In a well-known quote by Theranos’ CEO, Elizabeth Homes, she stated that “I think that the minute that you have a backup plan, you’ve admitted that you’re not going to succeed.” Of course, we all know what happened to her first and only plan. Yet, granted that New England is several thousand miles away, she could have learned something from Bill Belichick, the future Hall of Fame Coach of the New England Patriots.
In American football, a team prepares for its match against the opposing team by identifying their players and nullifying them to reach a successful outcome. They stifle and frustrate the opposing team’s key quarterbacks, lead receivers and the strongest running backs. That is their core strategy. And there are finite players circled by the defense to handle. In the case of the Atlanta Falcons, the key players were Matt Ryan and their receiver, Julio Jones. New England essentially focused on them. Meanwhile, the Falcons defense narrowed down their targets on the New England key receivers, Hogan and Danny Amendola. With Rob Gronkowski out of the picture, the Falcons thought they had locked up the game by narrowing the coverage of the key New England players and relied on those defensive targets as their only strategy.
New England spotted the Falcons sole strategy and, when behind by 25 points, the Patriots adjusted their game after the second half. They had chosen an alternate receiver, in this case, James White, to be the dominant receiver. And, with him as their alternate, the Patriots won the 2017 Super Bowl. Who was White some football commentator asked? Simply, the alternate strategic option not expected by the defense. The Patriots, he recited, had a leading receiver through Hogan a couple of weeks ago. Amendola before then. The defense plans for those players based on the previous football matches. The Patriots relied on another player with little or no previous exposure not anticipated by the defense.
Interestingly, a Belichick biography described that the coach’s book shelves contained every book related to football, except for one, “Art of War”, which clearly recommends modifying strategies according to the military theater. And, as everyone knows, there is not much difference between business and warfare. If the Patriots followed Theranos’ paradigm, the results would have been the opposite. Having one solution as the only strategy can spell the death knell for any enterprise or, in this case, a football game.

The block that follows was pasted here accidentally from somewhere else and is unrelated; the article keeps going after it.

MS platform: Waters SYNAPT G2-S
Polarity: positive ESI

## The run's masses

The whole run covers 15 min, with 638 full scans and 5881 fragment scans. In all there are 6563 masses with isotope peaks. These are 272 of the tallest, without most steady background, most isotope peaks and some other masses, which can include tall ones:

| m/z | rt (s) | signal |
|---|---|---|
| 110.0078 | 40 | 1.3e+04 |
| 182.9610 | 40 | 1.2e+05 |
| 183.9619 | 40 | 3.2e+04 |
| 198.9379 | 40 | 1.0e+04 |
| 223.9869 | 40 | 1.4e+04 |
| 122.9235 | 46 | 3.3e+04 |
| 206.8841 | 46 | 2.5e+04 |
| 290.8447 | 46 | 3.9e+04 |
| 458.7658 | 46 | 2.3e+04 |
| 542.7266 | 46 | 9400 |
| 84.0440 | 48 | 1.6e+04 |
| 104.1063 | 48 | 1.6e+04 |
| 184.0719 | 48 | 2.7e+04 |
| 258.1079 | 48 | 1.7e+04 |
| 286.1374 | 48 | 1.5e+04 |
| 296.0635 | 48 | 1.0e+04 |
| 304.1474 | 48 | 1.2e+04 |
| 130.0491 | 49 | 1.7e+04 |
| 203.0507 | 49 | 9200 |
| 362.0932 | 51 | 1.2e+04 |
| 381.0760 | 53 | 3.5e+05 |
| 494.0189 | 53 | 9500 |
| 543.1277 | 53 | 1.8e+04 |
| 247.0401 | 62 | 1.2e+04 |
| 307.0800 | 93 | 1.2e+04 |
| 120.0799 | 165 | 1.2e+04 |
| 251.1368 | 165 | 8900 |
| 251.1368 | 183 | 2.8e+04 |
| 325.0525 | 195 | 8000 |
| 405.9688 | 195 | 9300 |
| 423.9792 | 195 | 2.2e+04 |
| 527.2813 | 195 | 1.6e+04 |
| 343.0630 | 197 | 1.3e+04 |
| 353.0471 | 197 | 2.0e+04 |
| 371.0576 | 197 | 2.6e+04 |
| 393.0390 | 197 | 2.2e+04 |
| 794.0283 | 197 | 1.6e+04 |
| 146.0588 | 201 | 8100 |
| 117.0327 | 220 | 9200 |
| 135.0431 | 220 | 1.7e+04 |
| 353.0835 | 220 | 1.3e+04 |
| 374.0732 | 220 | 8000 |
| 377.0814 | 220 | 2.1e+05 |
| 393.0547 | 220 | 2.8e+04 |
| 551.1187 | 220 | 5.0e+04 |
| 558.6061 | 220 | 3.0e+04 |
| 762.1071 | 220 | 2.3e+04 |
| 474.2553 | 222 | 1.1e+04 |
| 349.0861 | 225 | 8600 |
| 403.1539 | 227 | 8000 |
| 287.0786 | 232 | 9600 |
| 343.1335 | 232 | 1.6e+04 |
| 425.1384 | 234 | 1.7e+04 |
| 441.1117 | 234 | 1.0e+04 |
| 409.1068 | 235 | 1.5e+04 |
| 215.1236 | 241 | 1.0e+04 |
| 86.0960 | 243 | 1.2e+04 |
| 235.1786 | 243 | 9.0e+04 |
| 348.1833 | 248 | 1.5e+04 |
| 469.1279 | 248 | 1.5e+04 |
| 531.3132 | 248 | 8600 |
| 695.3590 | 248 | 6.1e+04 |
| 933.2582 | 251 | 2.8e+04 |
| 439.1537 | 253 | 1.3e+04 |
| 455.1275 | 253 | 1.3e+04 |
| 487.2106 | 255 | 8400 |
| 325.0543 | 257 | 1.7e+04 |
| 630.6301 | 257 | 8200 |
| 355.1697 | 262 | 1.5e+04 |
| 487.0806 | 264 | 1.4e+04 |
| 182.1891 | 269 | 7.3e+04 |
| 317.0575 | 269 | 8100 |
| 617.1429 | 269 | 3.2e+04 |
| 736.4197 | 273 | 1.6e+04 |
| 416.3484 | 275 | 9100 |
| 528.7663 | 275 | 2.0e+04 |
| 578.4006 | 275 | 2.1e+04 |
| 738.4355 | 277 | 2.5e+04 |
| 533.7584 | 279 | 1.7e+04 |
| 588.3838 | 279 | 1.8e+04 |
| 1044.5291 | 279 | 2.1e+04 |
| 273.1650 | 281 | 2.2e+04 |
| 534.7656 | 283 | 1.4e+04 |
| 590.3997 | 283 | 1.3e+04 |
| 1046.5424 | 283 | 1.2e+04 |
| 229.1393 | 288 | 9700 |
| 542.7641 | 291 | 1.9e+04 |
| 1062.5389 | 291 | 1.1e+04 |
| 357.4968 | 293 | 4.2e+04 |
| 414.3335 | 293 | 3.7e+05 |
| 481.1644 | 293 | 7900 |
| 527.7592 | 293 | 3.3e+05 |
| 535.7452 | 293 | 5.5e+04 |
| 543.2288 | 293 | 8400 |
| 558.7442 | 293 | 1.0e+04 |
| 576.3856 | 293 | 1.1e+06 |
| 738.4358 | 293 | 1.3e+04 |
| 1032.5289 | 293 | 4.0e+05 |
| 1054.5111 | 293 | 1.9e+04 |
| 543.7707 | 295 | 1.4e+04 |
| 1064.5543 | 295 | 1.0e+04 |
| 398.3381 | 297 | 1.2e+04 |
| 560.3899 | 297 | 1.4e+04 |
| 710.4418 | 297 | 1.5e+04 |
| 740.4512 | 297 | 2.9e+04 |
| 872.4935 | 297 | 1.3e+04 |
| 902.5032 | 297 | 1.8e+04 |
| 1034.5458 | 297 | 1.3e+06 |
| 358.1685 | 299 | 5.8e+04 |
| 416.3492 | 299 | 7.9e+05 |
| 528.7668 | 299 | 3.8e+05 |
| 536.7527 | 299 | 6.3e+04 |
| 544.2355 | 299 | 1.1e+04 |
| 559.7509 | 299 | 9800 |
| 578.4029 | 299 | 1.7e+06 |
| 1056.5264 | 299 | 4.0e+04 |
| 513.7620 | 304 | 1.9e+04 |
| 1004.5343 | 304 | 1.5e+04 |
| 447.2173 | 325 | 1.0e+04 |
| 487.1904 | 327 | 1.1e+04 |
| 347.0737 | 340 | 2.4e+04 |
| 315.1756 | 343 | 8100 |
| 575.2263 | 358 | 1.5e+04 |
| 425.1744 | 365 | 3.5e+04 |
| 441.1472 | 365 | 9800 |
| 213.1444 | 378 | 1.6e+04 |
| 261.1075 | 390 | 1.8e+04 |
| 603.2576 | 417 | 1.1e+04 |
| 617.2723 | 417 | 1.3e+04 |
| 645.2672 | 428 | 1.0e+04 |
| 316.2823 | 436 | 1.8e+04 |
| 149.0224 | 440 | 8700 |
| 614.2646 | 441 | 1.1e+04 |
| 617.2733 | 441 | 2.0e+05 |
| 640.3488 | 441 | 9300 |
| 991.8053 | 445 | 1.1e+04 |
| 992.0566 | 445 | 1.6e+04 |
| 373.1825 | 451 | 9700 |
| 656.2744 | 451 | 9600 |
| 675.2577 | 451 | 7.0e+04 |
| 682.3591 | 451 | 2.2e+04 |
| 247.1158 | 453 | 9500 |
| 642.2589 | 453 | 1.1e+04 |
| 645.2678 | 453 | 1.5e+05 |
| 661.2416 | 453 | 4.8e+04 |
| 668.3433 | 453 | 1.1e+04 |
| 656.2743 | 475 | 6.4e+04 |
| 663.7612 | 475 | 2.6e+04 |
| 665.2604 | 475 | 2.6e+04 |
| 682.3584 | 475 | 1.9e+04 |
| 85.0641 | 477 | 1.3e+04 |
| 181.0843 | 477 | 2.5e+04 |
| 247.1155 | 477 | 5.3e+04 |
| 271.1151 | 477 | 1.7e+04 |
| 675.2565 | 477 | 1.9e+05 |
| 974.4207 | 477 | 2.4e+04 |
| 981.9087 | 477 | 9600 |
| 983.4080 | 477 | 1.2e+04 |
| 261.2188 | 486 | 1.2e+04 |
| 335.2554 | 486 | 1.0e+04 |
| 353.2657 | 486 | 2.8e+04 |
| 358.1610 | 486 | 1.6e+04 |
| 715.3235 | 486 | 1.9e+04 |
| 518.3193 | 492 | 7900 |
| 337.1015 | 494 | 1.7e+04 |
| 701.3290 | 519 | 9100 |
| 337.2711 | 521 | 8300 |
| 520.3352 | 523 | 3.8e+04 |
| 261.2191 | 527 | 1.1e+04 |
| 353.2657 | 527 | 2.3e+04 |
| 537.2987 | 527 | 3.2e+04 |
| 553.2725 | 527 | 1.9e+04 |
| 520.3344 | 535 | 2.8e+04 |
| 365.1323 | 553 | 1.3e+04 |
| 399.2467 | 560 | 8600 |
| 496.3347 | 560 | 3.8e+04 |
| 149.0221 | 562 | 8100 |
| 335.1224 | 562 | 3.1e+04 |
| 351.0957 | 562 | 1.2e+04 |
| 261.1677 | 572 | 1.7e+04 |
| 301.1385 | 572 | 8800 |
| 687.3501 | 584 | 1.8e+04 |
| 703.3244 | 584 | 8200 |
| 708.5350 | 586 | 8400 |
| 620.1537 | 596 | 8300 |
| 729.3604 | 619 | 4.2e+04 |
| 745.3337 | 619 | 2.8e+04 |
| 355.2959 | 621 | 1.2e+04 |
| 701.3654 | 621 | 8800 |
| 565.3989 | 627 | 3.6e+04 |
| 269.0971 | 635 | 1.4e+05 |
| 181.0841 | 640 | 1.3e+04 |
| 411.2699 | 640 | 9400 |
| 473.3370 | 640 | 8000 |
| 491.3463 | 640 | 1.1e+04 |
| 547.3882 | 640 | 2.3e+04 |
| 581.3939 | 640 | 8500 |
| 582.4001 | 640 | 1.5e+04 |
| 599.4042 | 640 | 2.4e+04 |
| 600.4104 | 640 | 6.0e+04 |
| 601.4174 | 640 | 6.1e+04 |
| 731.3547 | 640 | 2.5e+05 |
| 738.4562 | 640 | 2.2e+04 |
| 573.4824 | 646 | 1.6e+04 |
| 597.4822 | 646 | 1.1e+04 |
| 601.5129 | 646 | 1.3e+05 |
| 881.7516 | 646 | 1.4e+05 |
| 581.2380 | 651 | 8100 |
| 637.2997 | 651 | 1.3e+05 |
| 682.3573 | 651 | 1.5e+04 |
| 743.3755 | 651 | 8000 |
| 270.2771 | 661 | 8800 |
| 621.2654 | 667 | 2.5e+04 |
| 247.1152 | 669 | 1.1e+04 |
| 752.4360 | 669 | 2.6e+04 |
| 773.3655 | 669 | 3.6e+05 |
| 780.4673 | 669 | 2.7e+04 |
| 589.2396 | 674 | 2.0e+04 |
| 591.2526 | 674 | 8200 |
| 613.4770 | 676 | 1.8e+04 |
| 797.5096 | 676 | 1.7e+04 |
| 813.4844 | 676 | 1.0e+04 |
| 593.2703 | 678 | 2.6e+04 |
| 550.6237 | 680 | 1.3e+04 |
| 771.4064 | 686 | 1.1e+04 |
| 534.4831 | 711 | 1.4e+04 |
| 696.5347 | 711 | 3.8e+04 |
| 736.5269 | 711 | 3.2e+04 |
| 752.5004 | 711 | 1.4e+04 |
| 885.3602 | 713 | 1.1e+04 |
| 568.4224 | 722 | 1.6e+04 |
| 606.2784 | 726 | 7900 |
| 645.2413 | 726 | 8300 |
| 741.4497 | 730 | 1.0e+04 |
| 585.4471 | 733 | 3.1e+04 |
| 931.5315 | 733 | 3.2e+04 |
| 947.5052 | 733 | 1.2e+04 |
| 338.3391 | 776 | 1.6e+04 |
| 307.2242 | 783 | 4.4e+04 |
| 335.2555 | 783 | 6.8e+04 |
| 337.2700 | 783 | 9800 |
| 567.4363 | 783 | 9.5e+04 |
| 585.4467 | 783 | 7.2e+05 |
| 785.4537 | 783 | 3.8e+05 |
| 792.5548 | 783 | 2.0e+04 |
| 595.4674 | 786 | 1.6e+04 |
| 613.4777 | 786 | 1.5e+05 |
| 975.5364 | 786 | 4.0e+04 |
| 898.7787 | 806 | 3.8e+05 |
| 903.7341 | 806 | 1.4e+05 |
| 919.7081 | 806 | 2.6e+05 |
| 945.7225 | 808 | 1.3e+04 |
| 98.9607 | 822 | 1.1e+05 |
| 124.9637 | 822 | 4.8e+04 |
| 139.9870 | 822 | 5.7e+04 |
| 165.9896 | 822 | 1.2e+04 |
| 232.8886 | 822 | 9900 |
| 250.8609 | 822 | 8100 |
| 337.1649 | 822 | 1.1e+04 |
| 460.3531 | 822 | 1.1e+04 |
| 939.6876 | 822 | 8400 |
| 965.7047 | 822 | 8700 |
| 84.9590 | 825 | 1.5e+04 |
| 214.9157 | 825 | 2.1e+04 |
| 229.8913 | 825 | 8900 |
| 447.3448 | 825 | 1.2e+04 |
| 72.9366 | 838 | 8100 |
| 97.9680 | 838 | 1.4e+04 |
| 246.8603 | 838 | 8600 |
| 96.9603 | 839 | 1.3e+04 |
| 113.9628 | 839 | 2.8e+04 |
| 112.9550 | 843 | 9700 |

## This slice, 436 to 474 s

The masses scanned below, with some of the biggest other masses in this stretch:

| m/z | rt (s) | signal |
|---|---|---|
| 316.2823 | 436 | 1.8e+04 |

Alternative execution schemes are part of classical marketing strategy. In the business school text book, “Principles of Marketing” by Philip Kotler, the author recommends the development of alternative strategies to achieve objectives. Contingency plans are designed to encounter unexpected occurrences. They must be drafted in the business plan. And, whenever I draft a business plan, I myself always include alternative strategies in the event that, after certain quantified objectives are not met or fail, the plan shows another approach to reach the final objectives.
Ms. Holmes should have considered an alternate plan. What is interesting is that the investors never identified that major defect in the Theranos “only” strategy. And the lean startup principles, well promoted throughout Silicon Valley, fail to acknowledge alternative options. What lean startup does is produce a lean product and monitor customer adoption. Alternative plans are not in the picture in case of product failure. And there have been many failed companies applying the lean startup principles that have cost investors hundreds of millions of dollars.
There is nothing new here. None of these alternative choices to business execution philosophy is terribly unique. Kotler’s book is decades old. But I don’t see it mentioned in the many business plans or pitchdecks presented in the many pitches in Northern California. What else can be said about this myopic strategy? Maybe there is so much capital on the San Francisco streets that speed to market under the lean startup principle is more important than considering alternative strategies. Yet, think about the Falcons-Patriots game where seconds and inches matter in an one hour game, broken up into four quarters. Alternative strategies are part and parcel of the Patriots game. Did the alternative strategy work in such fast and precise competition? No one can debate that. And it applies to business planning as well.